I feel like I’m finding that rhythm. A way of stretching and working through. A method that is as unique to me as my own set of struggles.
And my strengths.
Only this time, I’m stronger.
I still have a tough time. And I still take medicine (I would rather not, but it helps tremendously. And just like working out, consistency is KEY here). But the most important idea for me is that in the end, it’s part of what makes me, me…
It’s funny, I never thought I’d so willingly embrace such a deep and profound ‘flaw’ in myself. But to tell you the truth, in many ways it’s become one of the things for which I am the most grateful. I appreciate so much now, and so much more fully. Even the little things like feeling good just because, and smiling genuinely without pretense. And in conquering the hard stuff too, like pulling myself out of bed on the darkest of days, and telling myself “You can! You are! You got this one!”
Even when I don’t believe it. Or don’t want to.
It’s not easy. But it’s worth it. To see, and to know on the deepest of levels, that no matter what I feel inside, life IS beautiful.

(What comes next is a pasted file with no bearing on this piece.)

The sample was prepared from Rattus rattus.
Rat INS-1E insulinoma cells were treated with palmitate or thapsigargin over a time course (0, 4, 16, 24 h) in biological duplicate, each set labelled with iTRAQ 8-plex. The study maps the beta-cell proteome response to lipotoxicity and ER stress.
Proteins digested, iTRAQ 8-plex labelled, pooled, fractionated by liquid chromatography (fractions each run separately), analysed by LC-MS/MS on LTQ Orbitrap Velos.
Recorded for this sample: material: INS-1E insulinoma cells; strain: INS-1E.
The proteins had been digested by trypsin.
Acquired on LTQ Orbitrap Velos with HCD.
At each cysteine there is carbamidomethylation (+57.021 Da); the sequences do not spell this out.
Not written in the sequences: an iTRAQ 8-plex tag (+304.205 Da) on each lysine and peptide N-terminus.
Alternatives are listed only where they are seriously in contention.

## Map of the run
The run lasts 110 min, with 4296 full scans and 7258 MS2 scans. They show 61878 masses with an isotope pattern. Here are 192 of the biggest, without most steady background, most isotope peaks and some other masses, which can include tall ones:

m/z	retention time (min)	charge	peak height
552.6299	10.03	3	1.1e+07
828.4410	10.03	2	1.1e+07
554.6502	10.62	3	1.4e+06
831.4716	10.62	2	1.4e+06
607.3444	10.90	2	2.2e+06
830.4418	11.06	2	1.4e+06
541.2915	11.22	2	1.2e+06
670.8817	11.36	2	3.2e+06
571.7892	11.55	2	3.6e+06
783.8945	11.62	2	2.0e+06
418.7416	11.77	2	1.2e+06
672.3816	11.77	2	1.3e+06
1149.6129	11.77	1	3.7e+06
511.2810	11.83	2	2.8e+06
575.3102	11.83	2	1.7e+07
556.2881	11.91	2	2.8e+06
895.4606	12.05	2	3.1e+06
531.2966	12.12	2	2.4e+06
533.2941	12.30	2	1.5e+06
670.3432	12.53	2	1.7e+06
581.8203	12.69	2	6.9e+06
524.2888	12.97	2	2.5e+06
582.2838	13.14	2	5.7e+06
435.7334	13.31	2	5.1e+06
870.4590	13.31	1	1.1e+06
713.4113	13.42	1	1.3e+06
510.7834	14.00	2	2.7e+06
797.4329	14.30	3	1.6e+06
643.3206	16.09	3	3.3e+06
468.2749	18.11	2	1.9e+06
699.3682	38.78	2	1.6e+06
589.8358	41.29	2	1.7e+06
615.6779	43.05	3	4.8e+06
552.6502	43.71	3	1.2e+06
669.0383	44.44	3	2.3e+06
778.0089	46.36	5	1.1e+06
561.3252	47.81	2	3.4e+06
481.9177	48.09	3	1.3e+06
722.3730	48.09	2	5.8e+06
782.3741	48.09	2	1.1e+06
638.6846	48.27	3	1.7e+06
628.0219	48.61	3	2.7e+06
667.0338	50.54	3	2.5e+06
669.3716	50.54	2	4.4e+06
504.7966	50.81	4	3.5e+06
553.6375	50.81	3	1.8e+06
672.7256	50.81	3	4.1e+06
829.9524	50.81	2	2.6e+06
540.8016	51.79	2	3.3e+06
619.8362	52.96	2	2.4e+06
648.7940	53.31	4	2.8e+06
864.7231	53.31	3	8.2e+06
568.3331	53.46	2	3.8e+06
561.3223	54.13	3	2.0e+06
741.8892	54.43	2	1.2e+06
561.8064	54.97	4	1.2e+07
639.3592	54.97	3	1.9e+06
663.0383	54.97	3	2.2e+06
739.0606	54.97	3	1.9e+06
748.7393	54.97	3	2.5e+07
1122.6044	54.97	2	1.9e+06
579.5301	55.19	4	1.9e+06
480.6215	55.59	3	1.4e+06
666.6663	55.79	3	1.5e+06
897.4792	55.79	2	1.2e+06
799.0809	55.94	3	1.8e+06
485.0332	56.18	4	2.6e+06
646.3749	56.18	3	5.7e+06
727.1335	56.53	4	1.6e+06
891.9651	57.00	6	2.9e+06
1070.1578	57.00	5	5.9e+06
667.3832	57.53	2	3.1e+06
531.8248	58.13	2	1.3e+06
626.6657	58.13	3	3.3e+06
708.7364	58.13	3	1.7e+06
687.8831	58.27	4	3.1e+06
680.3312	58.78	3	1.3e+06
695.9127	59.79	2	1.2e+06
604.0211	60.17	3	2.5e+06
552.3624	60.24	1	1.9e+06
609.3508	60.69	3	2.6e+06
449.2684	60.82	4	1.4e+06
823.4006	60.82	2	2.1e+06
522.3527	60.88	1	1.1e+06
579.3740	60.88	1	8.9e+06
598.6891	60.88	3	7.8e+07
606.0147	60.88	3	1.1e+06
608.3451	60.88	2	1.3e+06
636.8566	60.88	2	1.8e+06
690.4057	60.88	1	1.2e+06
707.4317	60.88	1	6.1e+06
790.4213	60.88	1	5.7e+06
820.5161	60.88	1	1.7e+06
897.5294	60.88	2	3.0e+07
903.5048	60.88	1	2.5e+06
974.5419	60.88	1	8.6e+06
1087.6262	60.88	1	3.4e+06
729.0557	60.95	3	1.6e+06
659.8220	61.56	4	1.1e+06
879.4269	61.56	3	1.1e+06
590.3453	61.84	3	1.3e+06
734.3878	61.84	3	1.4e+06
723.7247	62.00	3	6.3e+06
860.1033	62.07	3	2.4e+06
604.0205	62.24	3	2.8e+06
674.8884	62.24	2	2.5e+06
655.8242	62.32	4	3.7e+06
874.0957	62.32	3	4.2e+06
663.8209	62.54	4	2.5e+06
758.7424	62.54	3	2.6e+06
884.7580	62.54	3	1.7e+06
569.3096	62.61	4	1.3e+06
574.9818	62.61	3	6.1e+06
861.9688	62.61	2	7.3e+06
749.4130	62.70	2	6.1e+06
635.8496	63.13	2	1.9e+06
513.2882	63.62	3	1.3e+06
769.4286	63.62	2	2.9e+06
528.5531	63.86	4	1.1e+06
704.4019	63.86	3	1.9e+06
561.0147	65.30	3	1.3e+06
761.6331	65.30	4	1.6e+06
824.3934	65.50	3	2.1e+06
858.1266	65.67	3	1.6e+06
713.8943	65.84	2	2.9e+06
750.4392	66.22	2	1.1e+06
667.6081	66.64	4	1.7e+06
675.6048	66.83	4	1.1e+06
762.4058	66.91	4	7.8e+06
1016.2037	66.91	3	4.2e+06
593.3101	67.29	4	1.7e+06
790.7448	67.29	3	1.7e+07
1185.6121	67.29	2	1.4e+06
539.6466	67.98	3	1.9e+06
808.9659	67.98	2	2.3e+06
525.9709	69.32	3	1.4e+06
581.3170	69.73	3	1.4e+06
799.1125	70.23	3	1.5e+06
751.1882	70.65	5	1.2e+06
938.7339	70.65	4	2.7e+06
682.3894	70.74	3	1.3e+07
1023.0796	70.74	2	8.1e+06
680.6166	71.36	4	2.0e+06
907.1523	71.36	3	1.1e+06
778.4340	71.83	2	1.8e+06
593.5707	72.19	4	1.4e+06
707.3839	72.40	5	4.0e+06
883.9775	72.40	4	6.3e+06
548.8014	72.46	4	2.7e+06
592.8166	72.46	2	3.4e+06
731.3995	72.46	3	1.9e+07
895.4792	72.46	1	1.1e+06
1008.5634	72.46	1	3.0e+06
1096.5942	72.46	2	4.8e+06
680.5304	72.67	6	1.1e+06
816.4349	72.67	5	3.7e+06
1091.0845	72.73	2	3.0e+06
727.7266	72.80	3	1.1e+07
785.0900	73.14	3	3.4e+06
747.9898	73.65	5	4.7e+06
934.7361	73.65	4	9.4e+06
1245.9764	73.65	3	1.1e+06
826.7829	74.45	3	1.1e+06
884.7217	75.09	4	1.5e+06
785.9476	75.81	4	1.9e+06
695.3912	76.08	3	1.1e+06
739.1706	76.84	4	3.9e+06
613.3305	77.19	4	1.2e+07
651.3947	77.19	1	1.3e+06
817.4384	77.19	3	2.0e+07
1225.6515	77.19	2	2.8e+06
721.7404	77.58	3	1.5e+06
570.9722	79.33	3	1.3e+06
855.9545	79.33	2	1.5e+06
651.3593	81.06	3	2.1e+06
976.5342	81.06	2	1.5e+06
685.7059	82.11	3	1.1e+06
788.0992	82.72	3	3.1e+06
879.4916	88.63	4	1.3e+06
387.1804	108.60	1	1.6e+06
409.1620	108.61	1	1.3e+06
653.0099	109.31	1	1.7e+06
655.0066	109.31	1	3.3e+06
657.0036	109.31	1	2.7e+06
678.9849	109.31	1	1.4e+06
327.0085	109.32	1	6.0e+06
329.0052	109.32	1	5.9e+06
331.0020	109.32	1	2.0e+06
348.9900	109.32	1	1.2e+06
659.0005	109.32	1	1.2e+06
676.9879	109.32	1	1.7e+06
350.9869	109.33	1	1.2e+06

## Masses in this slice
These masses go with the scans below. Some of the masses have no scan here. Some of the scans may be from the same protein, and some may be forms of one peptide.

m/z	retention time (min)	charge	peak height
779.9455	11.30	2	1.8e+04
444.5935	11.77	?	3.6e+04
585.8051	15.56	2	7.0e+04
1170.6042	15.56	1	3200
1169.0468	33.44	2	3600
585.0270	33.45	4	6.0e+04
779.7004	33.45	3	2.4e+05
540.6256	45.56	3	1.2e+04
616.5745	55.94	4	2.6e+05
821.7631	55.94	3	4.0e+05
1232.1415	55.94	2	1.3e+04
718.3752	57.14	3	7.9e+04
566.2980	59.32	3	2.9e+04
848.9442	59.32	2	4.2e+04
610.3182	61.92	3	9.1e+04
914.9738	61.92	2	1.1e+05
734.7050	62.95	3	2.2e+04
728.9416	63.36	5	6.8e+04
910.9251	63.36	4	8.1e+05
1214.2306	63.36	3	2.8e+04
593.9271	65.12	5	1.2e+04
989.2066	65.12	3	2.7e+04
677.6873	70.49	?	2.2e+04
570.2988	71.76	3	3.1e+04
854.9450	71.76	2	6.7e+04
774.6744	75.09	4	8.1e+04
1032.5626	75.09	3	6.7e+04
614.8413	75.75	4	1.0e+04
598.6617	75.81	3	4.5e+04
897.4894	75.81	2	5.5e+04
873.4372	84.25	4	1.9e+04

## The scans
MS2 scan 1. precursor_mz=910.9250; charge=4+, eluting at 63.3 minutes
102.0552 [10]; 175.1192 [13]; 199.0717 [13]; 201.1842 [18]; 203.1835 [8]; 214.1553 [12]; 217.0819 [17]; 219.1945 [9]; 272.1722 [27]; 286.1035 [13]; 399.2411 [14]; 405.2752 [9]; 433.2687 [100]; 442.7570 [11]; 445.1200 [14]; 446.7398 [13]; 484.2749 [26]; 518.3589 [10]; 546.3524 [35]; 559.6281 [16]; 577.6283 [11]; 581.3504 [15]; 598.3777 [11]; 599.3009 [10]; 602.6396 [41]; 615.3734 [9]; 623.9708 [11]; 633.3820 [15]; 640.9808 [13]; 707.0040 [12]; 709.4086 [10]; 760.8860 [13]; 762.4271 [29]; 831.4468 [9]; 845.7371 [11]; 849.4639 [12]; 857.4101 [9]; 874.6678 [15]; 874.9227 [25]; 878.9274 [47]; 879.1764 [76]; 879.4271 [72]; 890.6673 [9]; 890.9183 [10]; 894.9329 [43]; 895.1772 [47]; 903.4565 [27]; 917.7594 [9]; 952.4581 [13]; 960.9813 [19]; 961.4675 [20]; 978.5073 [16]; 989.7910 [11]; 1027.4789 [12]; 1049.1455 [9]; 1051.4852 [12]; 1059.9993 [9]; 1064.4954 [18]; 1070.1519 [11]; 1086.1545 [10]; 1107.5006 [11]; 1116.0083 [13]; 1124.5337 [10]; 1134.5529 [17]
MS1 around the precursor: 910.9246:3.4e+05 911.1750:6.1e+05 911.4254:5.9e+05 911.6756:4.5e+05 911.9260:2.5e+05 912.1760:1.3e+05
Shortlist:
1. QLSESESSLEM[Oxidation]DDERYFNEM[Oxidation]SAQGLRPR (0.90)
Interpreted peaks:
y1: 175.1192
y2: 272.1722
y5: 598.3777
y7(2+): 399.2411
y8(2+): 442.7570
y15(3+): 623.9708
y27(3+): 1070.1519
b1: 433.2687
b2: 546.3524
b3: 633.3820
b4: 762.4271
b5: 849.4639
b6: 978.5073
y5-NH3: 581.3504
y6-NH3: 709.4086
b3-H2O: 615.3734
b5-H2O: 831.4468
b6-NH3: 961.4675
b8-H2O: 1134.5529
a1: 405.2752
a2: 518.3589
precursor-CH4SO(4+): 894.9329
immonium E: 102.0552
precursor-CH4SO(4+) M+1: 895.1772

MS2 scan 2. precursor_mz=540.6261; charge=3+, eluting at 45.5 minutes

Every single day.
So, THANK YOU!!!! To everyone who has helped me in any way along this path of mine. Even to those who I’ve yet to meet.= face to face… I’m finding a quiet strength and building confidence in ways never before known to me. And for that, and to you, I am so very grateful.

2 thoughts on “Just Like Taffy

  1. Hi Jake, Please keep being an open book, just read your post on bipolar and depression and it it touched me to the core. I suffer mostly from depression and at times feel very alone and sad. That someone like you..handsome, talented and from what I read lots of friends can still have these self doubts and at times depressed, makes me feel better….. Wait …that did not come out right.. I hope u know what I mean. thanks again Jake!

    1. Jim!

      Thank you for your post! I totally understand, and it IS nice to know that others struggle. Not in seeing their hurt or hardship, but in knowing we aren’t alone in ours. :) I actually re-read my own post after I saw your comment. It’s funny how long ago that feels. I guess that means I’m still growing. Which is good. Remember that everyone has their hardships. No matter what you (or others) think of them. We’re all just a bunch of humans playing at being something more than that. ;)